Note that I'm not talking about the extra wireless usb adapter (like alfa). I'm talking about the pc's wireless adapter used as a bridged adapter for the VMs. That adapter's MAC is no more showing on arp command from another physical pc on same network. Instead it shows the the host pc's MAC address.

To sum up :

Host PC on 192.168.1.10, mac ending with 68

Guest Kali VM on 192.168.1.11 (running on host .10), mac ending with 52

"arp -a" command on physical pc on 192.168.1.123 : Both .10 and .11 have the same MAC (ending with 68).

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Ah, k. That makes more sense now.

Internal wifi cards are treated like a wired card more or less and you lose all attack functionality for most things(especially in VBox). This is as old as time when it comes to virtual machines, for the most part. Even if you install the VBox extension pack, unless it sees the card itself as a full fledged wifi card, you will need to use a USB card, and more than likely, switch to VMware, you'll have better results with the USB cards.

So thing to note, internal wifi, not good for this kind of stuff. You HAVE to use a USB adapter for wifi attacks like deauths, injection, monitor mode, when using a VM, or they only work for connectivity, and in my experience, only Vmware supports this properly with certain USB cards, where VBox, tends to do what you are already experiencing for the most part even with USB adapters.

 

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On 9/22/2017 at 11:40 AM, digip said:

Ah, k. That makes more sense now.

Internal wifi cards are treated like a wired card more or less and you lose all attack functionality for most things(especially in VBox). This is as old as time when it comes to virtual machines, for the most part. Even if you install the VBox extension pack, unless it sees the card itself as a full fledged wifi card, you will need to use a USB card, and more than likely, switch to VMware, you'll have better results with the USB cards.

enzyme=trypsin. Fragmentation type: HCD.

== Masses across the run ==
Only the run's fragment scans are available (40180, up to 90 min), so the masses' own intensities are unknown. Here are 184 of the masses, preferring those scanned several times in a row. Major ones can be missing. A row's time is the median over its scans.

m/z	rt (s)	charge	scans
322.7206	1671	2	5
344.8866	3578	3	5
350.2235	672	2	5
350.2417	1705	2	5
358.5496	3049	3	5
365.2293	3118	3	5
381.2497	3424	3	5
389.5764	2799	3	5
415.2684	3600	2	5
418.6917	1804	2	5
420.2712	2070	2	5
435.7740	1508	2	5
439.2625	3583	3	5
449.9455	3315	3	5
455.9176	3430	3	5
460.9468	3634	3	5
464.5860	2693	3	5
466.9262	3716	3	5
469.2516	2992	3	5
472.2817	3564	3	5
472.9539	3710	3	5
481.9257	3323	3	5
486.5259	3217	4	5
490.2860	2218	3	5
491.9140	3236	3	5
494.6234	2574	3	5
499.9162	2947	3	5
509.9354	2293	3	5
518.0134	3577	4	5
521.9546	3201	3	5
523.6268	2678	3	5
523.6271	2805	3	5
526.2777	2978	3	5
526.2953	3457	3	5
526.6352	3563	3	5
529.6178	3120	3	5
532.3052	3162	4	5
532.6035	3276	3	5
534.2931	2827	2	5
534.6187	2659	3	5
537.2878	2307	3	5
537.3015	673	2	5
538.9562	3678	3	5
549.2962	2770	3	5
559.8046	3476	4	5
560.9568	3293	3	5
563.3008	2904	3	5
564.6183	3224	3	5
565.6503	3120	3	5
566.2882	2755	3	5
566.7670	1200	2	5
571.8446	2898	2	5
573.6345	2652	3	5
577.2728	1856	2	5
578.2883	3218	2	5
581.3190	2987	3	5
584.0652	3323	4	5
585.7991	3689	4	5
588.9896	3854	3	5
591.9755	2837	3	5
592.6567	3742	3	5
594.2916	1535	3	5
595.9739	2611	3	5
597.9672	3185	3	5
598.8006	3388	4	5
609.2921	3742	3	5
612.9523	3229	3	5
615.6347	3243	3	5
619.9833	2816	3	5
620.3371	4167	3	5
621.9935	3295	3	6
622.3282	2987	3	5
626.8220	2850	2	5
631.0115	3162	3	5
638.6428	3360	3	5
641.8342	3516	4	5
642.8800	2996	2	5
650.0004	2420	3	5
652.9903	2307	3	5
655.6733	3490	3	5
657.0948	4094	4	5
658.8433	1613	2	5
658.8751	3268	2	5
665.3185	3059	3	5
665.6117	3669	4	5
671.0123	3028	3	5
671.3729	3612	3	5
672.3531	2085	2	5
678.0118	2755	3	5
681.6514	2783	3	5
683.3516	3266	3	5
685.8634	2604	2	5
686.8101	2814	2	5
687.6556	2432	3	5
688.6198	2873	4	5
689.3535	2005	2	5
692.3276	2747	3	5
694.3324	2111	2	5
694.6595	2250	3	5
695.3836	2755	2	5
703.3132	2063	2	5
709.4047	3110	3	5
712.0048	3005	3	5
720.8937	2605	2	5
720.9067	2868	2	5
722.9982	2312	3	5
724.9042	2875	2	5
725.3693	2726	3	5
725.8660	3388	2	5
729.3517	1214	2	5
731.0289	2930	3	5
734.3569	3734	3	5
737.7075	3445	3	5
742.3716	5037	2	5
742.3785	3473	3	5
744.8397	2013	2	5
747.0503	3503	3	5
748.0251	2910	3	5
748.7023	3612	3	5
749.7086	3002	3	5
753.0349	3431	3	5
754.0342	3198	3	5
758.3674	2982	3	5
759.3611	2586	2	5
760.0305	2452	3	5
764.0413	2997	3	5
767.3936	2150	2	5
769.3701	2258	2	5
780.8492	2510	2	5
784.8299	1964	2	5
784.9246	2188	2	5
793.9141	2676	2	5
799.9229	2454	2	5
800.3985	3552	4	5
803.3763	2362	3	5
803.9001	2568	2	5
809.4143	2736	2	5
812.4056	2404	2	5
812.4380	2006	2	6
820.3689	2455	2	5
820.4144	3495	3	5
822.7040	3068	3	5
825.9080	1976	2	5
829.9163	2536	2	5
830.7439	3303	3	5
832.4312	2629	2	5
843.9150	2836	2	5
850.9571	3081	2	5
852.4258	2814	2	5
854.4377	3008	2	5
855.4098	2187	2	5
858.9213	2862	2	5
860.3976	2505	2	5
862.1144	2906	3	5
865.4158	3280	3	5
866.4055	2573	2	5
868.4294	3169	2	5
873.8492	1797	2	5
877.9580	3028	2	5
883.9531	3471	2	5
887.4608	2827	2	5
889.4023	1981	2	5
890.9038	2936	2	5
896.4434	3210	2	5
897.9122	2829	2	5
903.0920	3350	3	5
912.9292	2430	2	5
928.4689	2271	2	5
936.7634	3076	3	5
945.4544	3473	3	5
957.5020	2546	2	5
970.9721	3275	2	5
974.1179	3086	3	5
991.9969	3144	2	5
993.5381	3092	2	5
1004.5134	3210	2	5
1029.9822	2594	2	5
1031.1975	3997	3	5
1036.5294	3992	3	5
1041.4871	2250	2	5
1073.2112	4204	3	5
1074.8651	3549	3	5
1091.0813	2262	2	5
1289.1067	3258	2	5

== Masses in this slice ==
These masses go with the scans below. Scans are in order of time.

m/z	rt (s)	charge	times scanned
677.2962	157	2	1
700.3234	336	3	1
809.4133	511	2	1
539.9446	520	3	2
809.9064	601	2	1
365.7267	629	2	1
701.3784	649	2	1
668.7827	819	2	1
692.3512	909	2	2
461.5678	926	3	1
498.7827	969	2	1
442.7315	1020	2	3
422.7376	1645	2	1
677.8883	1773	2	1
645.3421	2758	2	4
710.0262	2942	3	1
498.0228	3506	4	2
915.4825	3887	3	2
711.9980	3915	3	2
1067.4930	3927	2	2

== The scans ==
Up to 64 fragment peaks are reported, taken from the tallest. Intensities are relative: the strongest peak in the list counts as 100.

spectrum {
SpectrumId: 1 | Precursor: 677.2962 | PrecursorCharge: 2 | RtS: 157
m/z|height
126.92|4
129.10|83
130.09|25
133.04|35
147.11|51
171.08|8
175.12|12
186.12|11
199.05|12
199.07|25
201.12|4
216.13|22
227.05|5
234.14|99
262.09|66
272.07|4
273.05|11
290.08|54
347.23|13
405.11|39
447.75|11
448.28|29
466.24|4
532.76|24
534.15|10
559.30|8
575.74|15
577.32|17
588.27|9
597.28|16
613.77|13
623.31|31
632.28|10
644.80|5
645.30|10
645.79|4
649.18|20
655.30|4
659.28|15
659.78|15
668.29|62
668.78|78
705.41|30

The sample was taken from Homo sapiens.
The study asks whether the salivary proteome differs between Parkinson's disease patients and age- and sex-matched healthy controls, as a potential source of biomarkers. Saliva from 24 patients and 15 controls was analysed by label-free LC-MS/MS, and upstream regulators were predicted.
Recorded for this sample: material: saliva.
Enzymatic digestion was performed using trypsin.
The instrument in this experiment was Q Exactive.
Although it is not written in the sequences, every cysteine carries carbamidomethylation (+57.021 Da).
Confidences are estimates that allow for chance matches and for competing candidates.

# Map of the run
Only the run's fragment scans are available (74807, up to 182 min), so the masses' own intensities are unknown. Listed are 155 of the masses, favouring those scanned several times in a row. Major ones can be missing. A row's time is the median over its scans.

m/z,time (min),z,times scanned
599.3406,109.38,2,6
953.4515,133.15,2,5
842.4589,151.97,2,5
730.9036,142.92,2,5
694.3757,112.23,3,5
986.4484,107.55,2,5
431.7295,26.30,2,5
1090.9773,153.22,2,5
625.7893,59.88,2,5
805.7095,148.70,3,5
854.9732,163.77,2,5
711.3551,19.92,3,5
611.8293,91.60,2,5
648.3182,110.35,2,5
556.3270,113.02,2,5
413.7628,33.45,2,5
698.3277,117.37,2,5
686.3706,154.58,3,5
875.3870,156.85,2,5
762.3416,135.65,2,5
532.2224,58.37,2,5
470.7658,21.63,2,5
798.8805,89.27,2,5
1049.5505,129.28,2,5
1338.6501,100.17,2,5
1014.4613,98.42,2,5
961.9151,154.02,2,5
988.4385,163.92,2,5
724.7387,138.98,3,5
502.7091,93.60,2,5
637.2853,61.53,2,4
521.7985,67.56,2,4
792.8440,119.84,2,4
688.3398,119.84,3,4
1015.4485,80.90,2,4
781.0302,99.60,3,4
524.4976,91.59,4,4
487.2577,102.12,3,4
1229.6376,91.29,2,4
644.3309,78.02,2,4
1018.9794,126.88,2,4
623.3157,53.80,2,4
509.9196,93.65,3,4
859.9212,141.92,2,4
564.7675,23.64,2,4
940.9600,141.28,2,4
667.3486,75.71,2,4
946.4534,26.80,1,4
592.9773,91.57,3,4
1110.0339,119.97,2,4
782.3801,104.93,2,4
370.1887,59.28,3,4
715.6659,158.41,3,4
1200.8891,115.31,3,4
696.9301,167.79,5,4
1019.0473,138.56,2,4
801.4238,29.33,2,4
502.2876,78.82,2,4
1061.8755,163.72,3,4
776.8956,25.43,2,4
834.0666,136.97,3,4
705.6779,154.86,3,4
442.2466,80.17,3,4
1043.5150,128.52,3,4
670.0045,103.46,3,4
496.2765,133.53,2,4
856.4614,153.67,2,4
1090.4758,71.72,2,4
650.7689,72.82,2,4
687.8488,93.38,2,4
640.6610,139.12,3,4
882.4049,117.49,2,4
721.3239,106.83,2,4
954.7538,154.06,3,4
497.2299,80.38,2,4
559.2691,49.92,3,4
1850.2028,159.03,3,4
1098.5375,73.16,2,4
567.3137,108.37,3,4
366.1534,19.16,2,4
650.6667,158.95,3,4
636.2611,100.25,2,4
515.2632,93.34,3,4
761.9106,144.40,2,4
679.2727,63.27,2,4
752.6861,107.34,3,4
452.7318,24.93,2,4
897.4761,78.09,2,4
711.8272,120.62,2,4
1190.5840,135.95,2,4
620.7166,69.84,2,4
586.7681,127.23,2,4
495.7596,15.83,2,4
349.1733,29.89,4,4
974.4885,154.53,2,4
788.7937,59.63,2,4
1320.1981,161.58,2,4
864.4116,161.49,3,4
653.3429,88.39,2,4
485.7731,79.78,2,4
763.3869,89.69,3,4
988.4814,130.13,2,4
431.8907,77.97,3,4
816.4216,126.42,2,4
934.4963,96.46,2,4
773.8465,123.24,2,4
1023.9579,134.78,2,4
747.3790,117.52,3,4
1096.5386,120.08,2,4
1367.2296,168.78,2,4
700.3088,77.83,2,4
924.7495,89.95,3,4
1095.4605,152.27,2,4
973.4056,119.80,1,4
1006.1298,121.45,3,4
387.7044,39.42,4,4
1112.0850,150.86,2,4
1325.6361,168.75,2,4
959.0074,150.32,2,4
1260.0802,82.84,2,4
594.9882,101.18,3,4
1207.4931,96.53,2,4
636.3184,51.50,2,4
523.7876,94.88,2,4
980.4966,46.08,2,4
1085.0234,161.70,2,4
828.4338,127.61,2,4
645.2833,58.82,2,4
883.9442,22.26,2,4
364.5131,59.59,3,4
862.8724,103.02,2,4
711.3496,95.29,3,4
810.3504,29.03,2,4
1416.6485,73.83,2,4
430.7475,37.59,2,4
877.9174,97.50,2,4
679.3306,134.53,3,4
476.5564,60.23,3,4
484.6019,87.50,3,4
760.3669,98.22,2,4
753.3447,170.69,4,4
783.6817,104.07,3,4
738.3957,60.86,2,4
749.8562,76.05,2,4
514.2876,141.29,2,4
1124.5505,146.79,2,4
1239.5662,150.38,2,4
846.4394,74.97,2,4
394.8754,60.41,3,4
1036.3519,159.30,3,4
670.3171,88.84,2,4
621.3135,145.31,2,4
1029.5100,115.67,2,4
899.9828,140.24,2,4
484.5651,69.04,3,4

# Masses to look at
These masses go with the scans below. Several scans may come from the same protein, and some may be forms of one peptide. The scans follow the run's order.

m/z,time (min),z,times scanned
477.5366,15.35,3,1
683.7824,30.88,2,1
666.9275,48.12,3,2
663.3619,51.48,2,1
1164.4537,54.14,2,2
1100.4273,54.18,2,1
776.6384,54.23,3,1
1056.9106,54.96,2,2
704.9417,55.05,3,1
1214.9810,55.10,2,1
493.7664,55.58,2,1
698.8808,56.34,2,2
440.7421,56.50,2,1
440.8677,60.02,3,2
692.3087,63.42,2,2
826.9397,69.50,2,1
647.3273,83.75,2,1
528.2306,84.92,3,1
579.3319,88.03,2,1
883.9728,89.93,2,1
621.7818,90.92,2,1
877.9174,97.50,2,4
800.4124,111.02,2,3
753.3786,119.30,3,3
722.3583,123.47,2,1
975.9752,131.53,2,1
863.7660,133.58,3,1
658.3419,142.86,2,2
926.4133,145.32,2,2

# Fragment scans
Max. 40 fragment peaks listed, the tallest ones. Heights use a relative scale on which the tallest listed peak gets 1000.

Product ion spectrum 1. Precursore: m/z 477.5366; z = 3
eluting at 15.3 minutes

So thing to note, internal wifi, not good for this kind of stuff. You HAVE to use a USB adapter for wifi attacks like deauths, injection, monitor mode, when using a VM, or they only work for connectivity, and in my experience, only Vmware supports this properly with certain USB cards, where VBox, tends to do what you are already experiencing for the most part even with USB adapters.

 

By internal WiFi you mean an onboard WiFi NIC, not an attached one?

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I think digip does not understand.

I mean the onboard wifi.  And it's not the attacking wireless interface, it's just the one used for bridging.

Forget about arpspoof or any attack.

What I mean, is that when using the onboard wireless interface as the vbox/vmware bridged interface,  then when I'm "arp -a" from another physical machine (on the same network), I see that the MAC of host PC (on which kali vm is) AND the kali VM are same (equals to the host PC MAC).

 

 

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5 hours ago, trogne said:

I think digip does not understand.

I mean the onboard wifi.  And it's not the attacking wireless interface, it's just the one used for bridging.

Forget about arpspoof or any attack.

What I mean, is that when using the onboard wireless interface as the vbox/vmware bridged interface,  then when I'm "arp -a" from another physical machine (on the same network), I see that the MAC of host PC (on which kali vm is) AND the kali VM are same (equals to the host PC MAC).